Home Forums Other Specialities Cardiothoracic Medicine & Surgery AMI – DIAGNOSIS, COMPLICATIONS & TREATMENT – FINAL MBBS REVI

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    Rafeek Mohammed

    • Myocardial infarction (MI) refers to death of a portion of the heart tissue. In many cases, it is an acute event usually due to sudden rupture of an atherosclerotic plaque in the wall of a coronary vessel.

    • This disruption of a pre-existent plaque with subsequent thrombus formation is termed acute coronary syndrome, or ACS. Disruption of the plaque results in narrowing/block of a coronary vessel leading to sudden imbalance in myocardial oxygen supply versus demand

    • Acute myocardial infarction (AMI) (heart attack) is one of the leading causes of death in the developed nations. The global prevalence of the disease is nearly three million cases annually.

    • Acute myocardial infarction can be divided into two categories namely non-ST-segment elevation MI (NSTEMI) and ST-segment elevation MI (STEMI). Unstable angina (UA) is similar to NSTEMI. However, cardiac markers are not elevated.

    • In NSTEMI, there is partial occlusion of the coronary vessel with subendocardial (innermost heart layer) ischemia. In STEMI, there is total occlusion and ischemia extends across all the layers of the heart i.e. transmural. These infarctions are thus larger in size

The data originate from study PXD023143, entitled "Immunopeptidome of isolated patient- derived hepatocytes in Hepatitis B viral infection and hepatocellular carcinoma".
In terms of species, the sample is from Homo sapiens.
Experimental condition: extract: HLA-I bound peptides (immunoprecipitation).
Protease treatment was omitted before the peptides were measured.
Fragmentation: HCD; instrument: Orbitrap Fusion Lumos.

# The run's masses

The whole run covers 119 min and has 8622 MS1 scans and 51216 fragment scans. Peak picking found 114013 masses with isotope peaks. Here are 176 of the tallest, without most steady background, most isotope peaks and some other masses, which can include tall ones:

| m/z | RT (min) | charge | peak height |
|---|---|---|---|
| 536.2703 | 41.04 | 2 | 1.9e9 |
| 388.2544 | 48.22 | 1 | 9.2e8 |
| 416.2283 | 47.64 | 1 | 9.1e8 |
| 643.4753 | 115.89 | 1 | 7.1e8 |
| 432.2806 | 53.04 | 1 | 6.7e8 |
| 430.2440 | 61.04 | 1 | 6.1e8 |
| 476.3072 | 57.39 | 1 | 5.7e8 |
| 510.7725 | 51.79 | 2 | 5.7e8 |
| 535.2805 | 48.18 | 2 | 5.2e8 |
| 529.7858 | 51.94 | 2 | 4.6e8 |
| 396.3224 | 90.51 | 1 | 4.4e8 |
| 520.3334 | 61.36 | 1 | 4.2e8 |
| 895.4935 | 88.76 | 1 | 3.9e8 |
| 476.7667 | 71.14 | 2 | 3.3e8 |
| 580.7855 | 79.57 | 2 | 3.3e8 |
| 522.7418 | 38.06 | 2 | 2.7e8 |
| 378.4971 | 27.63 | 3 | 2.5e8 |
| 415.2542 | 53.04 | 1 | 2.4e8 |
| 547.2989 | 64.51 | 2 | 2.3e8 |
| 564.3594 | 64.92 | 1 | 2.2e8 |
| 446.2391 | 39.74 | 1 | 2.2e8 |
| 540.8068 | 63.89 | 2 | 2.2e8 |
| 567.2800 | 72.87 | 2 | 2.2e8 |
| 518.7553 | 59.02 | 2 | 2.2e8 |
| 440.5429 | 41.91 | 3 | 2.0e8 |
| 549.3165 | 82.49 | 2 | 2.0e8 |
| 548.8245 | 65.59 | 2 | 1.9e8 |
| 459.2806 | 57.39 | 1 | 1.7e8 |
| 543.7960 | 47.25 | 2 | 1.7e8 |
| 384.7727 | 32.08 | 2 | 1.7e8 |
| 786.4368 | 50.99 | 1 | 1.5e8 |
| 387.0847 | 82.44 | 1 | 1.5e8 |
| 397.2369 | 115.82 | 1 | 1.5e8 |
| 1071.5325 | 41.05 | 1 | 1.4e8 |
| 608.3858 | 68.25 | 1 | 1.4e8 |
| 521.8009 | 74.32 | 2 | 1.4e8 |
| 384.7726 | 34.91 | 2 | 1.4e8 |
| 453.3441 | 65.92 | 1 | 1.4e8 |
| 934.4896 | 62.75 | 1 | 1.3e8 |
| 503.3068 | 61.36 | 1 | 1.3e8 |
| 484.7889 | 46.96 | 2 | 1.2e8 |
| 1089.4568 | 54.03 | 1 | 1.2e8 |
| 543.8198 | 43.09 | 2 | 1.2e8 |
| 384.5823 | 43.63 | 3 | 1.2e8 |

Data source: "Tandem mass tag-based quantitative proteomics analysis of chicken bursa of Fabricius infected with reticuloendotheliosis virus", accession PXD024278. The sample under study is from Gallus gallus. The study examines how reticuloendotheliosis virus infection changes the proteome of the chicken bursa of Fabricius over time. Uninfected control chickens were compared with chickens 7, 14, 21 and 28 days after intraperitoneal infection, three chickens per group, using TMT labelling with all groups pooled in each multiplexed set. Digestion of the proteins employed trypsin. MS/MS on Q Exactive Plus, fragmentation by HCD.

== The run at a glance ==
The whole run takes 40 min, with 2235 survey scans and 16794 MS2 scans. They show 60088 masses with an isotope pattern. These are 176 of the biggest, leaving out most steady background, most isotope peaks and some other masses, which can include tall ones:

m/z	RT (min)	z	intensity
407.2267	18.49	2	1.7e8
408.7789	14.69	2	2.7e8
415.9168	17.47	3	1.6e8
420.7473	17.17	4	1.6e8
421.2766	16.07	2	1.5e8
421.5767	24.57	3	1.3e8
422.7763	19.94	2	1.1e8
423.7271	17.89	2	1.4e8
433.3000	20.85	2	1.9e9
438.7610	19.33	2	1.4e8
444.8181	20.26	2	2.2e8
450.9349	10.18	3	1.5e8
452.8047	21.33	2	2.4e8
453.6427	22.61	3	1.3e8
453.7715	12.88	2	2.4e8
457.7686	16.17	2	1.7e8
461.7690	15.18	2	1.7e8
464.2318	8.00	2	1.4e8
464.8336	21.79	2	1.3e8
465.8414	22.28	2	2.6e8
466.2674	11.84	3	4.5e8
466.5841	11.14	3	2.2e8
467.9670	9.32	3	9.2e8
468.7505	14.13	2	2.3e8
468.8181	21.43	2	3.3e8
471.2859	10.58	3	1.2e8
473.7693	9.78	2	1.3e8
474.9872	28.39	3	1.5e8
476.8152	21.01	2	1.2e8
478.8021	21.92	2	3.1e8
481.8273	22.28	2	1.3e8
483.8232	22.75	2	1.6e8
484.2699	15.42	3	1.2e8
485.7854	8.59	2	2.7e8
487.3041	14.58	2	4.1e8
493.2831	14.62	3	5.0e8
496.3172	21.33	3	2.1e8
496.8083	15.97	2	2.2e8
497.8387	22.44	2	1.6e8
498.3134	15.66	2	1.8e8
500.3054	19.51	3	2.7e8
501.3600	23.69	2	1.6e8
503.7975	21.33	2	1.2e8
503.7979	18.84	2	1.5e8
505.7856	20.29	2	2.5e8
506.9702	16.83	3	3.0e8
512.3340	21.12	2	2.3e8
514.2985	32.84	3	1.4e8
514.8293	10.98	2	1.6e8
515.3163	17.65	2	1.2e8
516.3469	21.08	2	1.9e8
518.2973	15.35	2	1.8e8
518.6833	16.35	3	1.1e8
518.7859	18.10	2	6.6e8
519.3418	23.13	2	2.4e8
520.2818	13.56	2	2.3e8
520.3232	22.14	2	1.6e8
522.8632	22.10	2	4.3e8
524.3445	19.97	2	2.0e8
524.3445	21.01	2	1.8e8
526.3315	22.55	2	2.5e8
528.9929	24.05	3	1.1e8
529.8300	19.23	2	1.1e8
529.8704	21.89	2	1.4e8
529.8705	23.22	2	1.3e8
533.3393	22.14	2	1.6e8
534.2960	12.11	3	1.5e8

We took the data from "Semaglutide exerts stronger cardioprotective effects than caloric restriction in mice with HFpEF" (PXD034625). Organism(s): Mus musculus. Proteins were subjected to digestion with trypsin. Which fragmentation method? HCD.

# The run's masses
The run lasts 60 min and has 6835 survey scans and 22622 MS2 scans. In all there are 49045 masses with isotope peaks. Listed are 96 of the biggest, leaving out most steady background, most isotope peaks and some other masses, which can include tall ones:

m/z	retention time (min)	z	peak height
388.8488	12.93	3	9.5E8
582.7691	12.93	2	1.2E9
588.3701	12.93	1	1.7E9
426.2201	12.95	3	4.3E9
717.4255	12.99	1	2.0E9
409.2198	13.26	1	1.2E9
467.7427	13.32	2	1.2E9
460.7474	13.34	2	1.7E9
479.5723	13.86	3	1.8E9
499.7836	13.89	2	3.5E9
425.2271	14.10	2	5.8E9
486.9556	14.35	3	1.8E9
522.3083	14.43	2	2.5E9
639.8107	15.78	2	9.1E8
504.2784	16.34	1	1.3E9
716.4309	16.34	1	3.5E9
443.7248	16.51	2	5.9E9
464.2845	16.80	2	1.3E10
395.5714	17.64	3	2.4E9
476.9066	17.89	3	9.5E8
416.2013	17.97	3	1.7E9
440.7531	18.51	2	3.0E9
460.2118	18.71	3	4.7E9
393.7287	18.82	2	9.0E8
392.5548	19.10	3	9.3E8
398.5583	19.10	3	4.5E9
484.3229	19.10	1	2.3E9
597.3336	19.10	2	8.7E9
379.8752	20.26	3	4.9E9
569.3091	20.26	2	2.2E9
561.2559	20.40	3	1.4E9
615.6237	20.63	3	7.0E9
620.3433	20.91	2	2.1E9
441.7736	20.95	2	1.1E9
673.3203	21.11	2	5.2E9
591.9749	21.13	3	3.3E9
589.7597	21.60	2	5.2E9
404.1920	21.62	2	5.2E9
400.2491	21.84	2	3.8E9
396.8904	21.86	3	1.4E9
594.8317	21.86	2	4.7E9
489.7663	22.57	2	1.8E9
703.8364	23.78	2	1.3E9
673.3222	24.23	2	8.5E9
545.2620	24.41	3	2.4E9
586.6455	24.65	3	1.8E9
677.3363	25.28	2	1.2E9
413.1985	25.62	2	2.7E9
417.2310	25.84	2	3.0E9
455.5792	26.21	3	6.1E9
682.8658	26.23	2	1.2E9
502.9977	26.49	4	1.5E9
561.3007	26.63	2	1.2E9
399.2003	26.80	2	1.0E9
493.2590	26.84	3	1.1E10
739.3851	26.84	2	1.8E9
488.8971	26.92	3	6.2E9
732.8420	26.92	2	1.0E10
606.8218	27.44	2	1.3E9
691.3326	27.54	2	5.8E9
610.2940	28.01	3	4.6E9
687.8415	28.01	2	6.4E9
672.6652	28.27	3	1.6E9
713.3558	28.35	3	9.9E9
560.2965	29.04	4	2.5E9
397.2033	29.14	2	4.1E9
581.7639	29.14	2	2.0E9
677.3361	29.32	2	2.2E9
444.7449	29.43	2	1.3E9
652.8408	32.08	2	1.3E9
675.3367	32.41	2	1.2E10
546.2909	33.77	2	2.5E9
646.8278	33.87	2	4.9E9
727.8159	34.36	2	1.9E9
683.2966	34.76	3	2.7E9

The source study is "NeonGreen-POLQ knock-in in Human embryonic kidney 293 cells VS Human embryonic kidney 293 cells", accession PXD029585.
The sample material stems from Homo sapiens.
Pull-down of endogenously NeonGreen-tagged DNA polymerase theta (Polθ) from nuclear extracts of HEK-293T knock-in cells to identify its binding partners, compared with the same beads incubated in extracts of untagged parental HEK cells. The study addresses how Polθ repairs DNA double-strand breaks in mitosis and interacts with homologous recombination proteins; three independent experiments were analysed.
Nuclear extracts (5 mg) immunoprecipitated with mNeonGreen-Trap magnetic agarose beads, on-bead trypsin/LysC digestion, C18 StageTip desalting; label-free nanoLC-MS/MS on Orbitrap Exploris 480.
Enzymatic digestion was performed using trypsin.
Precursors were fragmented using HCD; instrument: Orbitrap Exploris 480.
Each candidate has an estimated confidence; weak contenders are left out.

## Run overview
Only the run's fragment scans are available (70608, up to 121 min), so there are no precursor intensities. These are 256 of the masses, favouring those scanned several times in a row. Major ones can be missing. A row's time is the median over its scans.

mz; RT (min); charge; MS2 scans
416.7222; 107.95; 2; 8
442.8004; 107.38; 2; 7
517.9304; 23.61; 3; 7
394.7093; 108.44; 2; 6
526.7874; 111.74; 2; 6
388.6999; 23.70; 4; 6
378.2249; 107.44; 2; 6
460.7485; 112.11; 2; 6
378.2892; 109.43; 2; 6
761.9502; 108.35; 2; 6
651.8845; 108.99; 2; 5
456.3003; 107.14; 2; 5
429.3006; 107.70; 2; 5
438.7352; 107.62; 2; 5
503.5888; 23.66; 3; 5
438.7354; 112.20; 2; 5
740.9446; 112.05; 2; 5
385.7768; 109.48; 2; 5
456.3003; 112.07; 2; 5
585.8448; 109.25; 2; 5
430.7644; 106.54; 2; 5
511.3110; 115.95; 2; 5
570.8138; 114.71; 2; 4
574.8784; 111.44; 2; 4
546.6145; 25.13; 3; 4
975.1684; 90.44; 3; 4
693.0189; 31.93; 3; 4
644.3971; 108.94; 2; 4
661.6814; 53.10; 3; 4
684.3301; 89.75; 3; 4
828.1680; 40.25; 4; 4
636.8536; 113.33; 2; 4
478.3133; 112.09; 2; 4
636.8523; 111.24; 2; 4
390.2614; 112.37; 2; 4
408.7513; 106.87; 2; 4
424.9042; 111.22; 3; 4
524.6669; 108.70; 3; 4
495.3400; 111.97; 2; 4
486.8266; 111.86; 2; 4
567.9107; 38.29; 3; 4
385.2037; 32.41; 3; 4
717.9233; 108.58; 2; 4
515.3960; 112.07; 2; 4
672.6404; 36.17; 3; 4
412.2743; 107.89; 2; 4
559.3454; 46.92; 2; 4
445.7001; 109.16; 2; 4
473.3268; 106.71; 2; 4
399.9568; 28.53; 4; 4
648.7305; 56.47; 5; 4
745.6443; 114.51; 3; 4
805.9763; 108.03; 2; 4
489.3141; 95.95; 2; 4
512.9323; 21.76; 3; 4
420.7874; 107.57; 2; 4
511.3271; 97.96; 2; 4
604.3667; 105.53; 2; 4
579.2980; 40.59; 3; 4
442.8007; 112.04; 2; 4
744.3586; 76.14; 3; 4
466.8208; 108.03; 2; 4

Mechanisms leading to the development of an acute myocardial infarction include the following –
    • Ruptured atherosclerotic plaque with thrombus formation
    • Dynamic obstruction (spasm or constriction of coronary vessels) and mechanical blockage of vessel leading to reduced blood flow to the myocardium
    • Associated coronary artery inflammation

    Diagnosis of AMI is based on a combination of detailed history, physical examination, ECG changes and cardiac biomarkers measurement

    • Severe chest pain or epigastric pain
    • Central crushing type of chest pain
    • Chest pain radiating to neck, shoulder, jaw or arms
    • Feeling of tightness or pressure over chest with cramping and burning sensation
    • Feeling of indigestion and epigastric pain
    • Breathlessness
    • Syncope
    • Hypotension (low blood pressure)